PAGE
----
Now, granted, with the success of big box stores, local vendors can’t always compete with the prices of larger chains.  However, buying locally is does not mean sacrificing your wallet.  It means being aware of the benefits of buying locally versus shopping at large chains.  It entails understanding the value to what you’re buying rather than just the price.  Some things are more easily accessible at a large store because many small businesses have been run out of town by the bigger ones. In other cases, a local restaurant may offer better and more unique dining options than a chain restaurant or fast food option.  

When given the option, don’t forget to support local businesses. Paying it forward is not just about service.  It’s about the lifestyle choices you make each day that impact those around you.  It’s important to focus on where your money is spent, and make decisions about more than a price tag. As a consumer, your money is your vote.

 
Image Source: http://www.flickr.com/photos/vsmoothe/249921300

Topics: America, community engagement, community partners, Buy Local, Christmas gift ideas

How Student-Led Service Organizations Boost Community Engagement

Posted by Natasha Derezinski-Choo on Thu, Dec 12, 2013 @ 08:38 AM

In 2010, Pew Research Center’s report Millennials: A Portrait of Generation Next found that young people are more likely than older age groups to volunteer.  Many young people are tapping into the resources at their schools to volunteer, serve and better their communities. 

At Iowa State University, students have formed the CyServe Council to promote volunteerism among students.  The need for such an organization was identified because “...community service is something that is often put on the back burner for students because of all the other exciting opportunities that exist in the college atmosphere,” according to the CyServe website. The organization seeks to “bring volunteerism to the forefront of student minds and promote the idea of continuous community service.”  CyServe provides comprehensive resources for students to engage in service, including six service days each year to celebrate the spirit of giving back.  Organizations like CyServe are important because they act as a liaison between students and the community in need.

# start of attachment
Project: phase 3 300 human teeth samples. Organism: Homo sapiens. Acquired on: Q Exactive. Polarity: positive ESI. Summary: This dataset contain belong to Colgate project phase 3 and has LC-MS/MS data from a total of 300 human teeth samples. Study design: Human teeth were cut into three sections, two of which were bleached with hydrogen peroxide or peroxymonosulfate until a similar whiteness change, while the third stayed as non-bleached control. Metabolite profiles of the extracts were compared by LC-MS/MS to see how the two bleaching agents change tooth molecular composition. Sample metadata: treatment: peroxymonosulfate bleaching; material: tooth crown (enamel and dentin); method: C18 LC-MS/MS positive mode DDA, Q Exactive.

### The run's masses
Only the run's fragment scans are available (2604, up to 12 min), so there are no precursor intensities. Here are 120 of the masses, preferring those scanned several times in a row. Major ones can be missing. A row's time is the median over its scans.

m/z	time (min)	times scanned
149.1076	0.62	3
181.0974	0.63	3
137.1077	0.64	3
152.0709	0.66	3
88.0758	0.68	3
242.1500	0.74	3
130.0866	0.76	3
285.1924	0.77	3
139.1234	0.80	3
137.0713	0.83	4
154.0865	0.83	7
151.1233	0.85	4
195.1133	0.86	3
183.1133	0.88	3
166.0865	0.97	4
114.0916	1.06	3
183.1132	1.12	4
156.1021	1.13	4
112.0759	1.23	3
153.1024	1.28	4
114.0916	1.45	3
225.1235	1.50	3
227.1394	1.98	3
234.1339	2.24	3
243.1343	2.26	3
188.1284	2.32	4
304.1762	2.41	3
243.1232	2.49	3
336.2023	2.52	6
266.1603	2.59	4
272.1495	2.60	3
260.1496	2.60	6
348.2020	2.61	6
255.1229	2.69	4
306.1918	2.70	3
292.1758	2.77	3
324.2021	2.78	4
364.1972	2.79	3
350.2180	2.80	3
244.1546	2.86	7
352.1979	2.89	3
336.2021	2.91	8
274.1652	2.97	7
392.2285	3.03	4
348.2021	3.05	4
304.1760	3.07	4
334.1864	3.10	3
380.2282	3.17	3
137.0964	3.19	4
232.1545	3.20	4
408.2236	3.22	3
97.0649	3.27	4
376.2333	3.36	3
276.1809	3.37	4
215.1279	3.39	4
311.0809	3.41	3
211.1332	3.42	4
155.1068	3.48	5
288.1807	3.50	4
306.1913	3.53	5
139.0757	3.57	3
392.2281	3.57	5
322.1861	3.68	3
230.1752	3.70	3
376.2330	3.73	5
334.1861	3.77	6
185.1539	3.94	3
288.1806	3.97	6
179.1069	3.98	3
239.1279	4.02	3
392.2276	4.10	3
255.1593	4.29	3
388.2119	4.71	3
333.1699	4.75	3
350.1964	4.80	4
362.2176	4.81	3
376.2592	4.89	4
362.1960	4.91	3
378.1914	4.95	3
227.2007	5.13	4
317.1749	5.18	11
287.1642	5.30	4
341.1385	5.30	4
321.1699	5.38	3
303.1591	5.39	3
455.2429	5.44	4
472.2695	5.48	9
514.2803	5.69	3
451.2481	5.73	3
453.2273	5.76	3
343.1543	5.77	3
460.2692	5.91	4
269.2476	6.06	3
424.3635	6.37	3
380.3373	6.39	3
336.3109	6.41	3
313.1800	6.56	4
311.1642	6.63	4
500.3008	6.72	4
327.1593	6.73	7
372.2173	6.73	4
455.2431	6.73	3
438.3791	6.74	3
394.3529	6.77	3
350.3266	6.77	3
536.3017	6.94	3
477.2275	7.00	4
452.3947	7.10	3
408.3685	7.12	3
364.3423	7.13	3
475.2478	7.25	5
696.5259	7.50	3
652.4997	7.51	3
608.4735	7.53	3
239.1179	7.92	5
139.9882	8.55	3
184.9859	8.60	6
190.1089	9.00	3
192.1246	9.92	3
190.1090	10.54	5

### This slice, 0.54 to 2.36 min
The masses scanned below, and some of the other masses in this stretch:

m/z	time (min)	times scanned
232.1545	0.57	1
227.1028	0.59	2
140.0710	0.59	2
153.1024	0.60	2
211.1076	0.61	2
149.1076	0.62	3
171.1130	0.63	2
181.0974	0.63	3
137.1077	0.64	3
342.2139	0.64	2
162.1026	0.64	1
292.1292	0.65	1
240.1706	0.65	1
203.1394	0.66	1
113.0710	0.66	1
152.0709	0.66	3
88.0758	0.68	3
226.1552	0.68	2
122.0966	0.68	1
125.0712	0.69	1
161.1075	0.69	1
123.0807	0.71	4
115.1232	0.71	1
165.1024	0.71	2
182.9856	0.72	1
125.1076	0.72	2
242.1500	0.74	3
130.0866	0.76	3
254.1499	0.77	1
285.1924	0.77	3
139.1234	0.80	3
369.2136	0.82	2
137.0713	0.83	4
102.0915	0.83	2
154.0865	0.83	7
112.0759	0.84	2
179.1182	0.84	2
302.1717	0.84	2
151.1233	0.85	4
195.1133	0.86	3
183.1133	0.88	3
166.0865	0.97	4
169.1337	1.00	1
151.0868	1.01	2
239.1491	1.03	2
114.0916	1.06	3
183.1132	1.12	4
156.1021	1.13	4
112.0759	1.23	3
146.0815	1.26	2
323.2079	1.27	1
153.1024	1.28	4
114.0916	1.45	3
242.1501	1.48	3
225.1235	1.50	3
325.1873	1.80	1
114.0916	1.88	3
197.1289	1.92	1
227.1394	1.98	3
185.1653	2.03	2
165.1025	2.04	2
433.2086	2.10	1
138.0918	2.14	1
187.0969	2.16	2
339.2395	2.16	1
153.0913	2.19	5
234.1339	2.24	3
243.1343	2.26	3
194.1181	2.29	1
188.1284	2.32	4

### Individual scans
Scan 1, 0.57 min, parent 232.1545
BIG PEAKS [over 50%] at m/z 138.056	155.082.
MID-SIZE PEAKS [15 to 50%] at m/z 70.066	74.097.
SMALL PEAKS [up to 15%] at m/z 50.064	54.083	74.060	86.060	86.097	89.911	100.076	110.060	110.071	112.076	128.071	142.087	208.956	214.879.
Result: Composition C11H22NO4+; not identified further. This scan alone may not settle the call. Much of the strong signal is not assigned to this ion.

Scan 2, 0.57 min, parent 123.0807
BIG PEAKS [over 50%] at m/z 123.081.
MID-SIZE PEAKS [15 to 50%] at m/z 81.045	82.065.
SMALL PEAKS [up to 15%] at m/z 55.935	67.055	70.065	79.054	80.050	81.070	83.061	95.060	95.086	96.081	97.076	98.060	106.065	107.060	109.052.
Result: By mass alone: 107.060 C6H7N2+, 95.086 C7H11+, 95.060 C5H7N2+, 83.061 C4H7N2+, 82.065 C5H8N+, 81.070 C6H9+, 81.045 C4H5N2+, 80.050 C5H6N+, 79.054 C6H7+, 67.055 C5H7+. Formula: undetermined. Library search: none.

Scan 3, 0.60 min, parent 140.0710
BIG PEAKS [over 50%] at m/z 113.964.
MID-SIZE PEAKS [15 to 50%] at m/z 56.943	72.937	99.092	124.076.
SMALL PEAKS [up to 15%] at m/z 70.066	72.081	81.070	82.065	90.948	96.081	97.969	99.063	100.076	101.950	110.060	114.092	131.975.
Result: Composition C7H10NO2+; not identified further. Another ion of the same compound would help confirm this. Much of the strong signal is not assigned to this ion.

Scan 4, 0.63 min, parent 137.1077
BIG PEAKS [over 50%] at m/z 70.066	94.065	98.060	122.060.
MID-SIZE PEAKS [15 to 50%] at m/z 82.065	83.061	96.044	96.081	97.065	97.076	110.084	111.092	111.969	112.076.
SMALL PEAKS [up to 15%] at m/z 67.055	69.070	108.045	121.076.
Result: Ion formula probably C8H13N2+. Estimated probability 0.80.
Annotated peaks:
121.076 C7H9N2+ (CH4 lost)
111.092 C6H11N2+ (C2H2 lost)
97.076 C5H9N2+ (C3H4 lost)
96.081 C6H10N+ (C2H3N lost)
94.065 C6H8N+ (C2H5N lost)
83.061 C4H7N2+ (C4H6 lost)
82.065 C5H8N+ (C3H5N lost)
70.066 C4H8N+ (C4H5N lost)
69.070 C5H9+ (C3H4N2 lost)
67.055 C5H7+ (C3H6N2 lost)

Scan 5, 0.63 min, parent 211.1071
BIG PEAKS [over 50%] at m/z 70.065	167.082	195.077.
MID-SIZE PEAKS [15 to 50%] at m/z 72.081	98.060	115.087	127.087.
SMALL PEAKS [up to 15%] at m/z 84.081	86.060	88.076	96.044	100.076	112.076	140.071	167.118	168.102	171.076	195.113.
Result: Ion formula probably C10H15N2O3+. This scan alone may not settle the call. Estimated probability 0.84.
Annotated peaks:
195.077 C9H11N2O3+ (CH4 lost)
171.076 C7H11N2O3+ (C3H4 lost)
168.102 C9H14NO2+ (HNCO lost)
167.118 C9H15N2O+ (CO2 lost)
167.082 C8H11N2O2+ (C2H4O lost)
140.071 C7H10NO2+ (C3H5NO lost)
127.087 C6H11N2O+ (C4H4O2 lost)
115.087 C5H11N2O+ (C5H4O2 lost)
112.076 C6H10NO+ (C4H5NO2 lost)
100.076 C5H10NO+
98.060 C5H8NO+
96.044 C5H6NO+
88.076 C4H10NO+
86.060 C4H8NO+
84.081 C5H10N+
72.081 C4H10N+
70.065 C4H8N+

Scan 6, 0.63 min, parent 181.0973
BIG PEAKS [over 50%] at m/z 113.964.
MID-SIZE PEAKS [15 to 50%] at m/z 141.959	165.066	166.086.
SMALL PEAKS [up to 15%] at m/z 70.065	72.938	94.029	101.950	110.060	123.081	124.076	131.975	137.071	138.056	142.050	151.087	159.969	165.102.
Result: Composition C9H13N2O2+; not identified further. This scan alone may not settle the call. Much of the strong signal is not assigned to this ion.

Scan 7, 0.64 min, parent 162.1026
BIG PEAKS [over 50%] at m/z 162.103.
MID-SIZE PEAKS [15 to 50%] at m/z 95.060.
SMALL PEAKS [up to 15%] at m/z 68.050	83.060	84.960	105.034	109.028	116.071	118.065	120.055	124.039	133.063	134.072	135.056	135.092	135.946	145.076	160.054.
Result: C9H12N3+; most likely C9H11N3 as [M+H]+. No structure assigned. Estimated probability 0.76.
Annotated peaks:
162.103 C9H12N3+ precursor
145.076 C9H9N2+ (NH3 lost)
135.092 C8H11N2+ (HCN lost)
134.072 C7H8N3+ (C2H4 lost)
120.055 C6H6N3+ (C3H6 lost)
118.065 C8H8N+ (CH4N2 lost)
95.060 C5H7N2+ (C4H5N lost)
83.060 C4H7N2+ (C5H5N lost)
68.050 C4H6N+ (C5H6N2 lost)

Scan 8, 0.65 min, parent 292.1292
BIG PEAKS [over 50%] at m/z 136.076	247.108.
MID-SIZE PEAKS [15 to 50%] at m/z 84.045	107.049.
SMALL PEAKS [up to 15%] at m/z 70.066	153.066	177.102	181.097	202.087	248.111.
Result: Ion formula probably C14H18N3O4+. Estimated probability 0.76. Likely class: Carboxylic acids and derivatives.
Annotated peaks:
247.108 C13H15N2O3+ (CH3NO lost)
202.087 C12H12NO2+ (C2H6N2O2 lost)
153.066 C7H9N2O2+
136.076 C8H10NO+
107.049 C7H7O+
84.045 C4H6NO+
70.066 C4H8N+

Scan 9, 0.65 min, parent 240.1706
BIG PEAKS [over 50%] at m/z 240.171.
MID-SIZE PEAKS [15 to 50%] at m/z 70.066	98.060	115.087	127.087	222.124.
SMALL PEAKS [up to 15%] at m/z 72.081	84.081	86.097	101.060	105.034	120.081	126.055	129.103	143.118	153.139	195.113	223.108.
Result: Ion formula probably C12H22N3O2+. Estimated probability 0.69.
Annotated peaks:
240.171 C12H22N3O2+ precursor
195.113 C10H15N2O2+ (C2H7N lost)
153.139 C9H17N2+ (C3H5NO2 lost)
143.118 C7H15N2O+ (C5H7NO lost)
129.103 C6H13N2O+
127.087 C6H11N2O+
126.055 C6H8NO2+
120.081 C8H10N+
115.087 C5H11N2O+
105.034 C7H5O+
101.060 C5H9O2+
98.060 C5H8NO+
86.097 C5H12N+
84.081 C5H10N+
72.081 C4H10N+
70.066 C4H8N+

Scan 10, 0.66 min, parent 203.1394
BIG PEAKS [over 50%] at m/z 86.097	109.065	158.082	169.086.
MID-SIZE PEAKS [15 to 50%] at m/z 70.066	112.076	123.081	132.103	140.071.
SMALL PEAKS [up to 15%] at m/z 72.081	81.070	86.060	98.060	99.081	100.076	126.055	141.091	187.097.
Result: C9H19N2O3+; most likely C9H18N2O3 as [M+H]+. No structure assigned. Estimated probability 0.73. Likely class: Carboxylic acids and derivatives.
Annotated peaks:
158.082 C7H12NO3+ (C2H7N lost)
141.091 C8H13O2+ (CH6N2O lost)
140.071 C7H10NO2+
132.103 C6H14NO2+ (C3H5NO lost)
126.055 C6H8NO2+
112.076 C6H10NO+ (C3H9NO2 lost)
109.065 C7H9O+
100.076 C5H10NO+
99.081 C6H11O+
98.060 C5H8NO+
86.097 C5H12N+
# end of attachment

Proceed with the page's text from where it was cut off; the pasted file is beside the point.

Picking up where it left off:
Students connect to promote service and community engagement.

The Duke Partnership for Service, or dPS, is a student-lead initiative that works to promote “service culture.” dPS is comprised of more than 70 student-lead service groups at Duke University.  dPS provides resources for its organizations to succeed in changing their community.  dPS works with each service organization to help it find funding and volunteers.  Furthermore, it makes sure that service efforts at Duke remain concise by ensuring the efforts of different organizations do not overlap.  dPS helps the organizations under its roof to work collaboratively and effectively.  Essentially, dPS is a network of student-lead service groups working to optimize the impact of service oriented students.

At UNC Chapel Hill, APPLES Service-Learning is a service organization that has been working to promote service and volunteerism in the classroom since 1990.  The program falls under UNC Chapel Hill’s Carolina Center for Public Service.  The focus of this student-led initiative is to provide comprehensive resources to students and faculty about service-learning.  The organization does this by forming strong partnerships within the university and with the community.  APPLES’ program includes service-learning internships, initiatives, and courses. APPLES hopes to encourage civic engagement, collaborative efforts, and meaningful partnerships with the community. According to the CCPS website, “As APPLES opportunities have expanded over the years, the primary purpose continues to be to enhance and deepen learning through meaningful collaborations with community organizations among the growing list of programs.” APPLES provides numerous resources and opportunities for students to become more engaged.  This program is unique in its dedication to both education and community building through service.

The goals of student-led service coalitions accurately embody the spirit of teamwork and community.  These organizations are fundamental in impressing service as a basic part of education and also in connecting community organizations and non-profits with the helping hands of empowered students.

To capitalize on their impact, student organizations can use NobleHour to streamline communication, the sharing of resources and opportunities, volunteer hour tracking and impact measurement. Service groups can easily see the cumulative number of hours served by members of their NobleHour Community.  Additionally, service groups and community partners can post opportunities and relevant content to keep their members in the loop about local initiatives.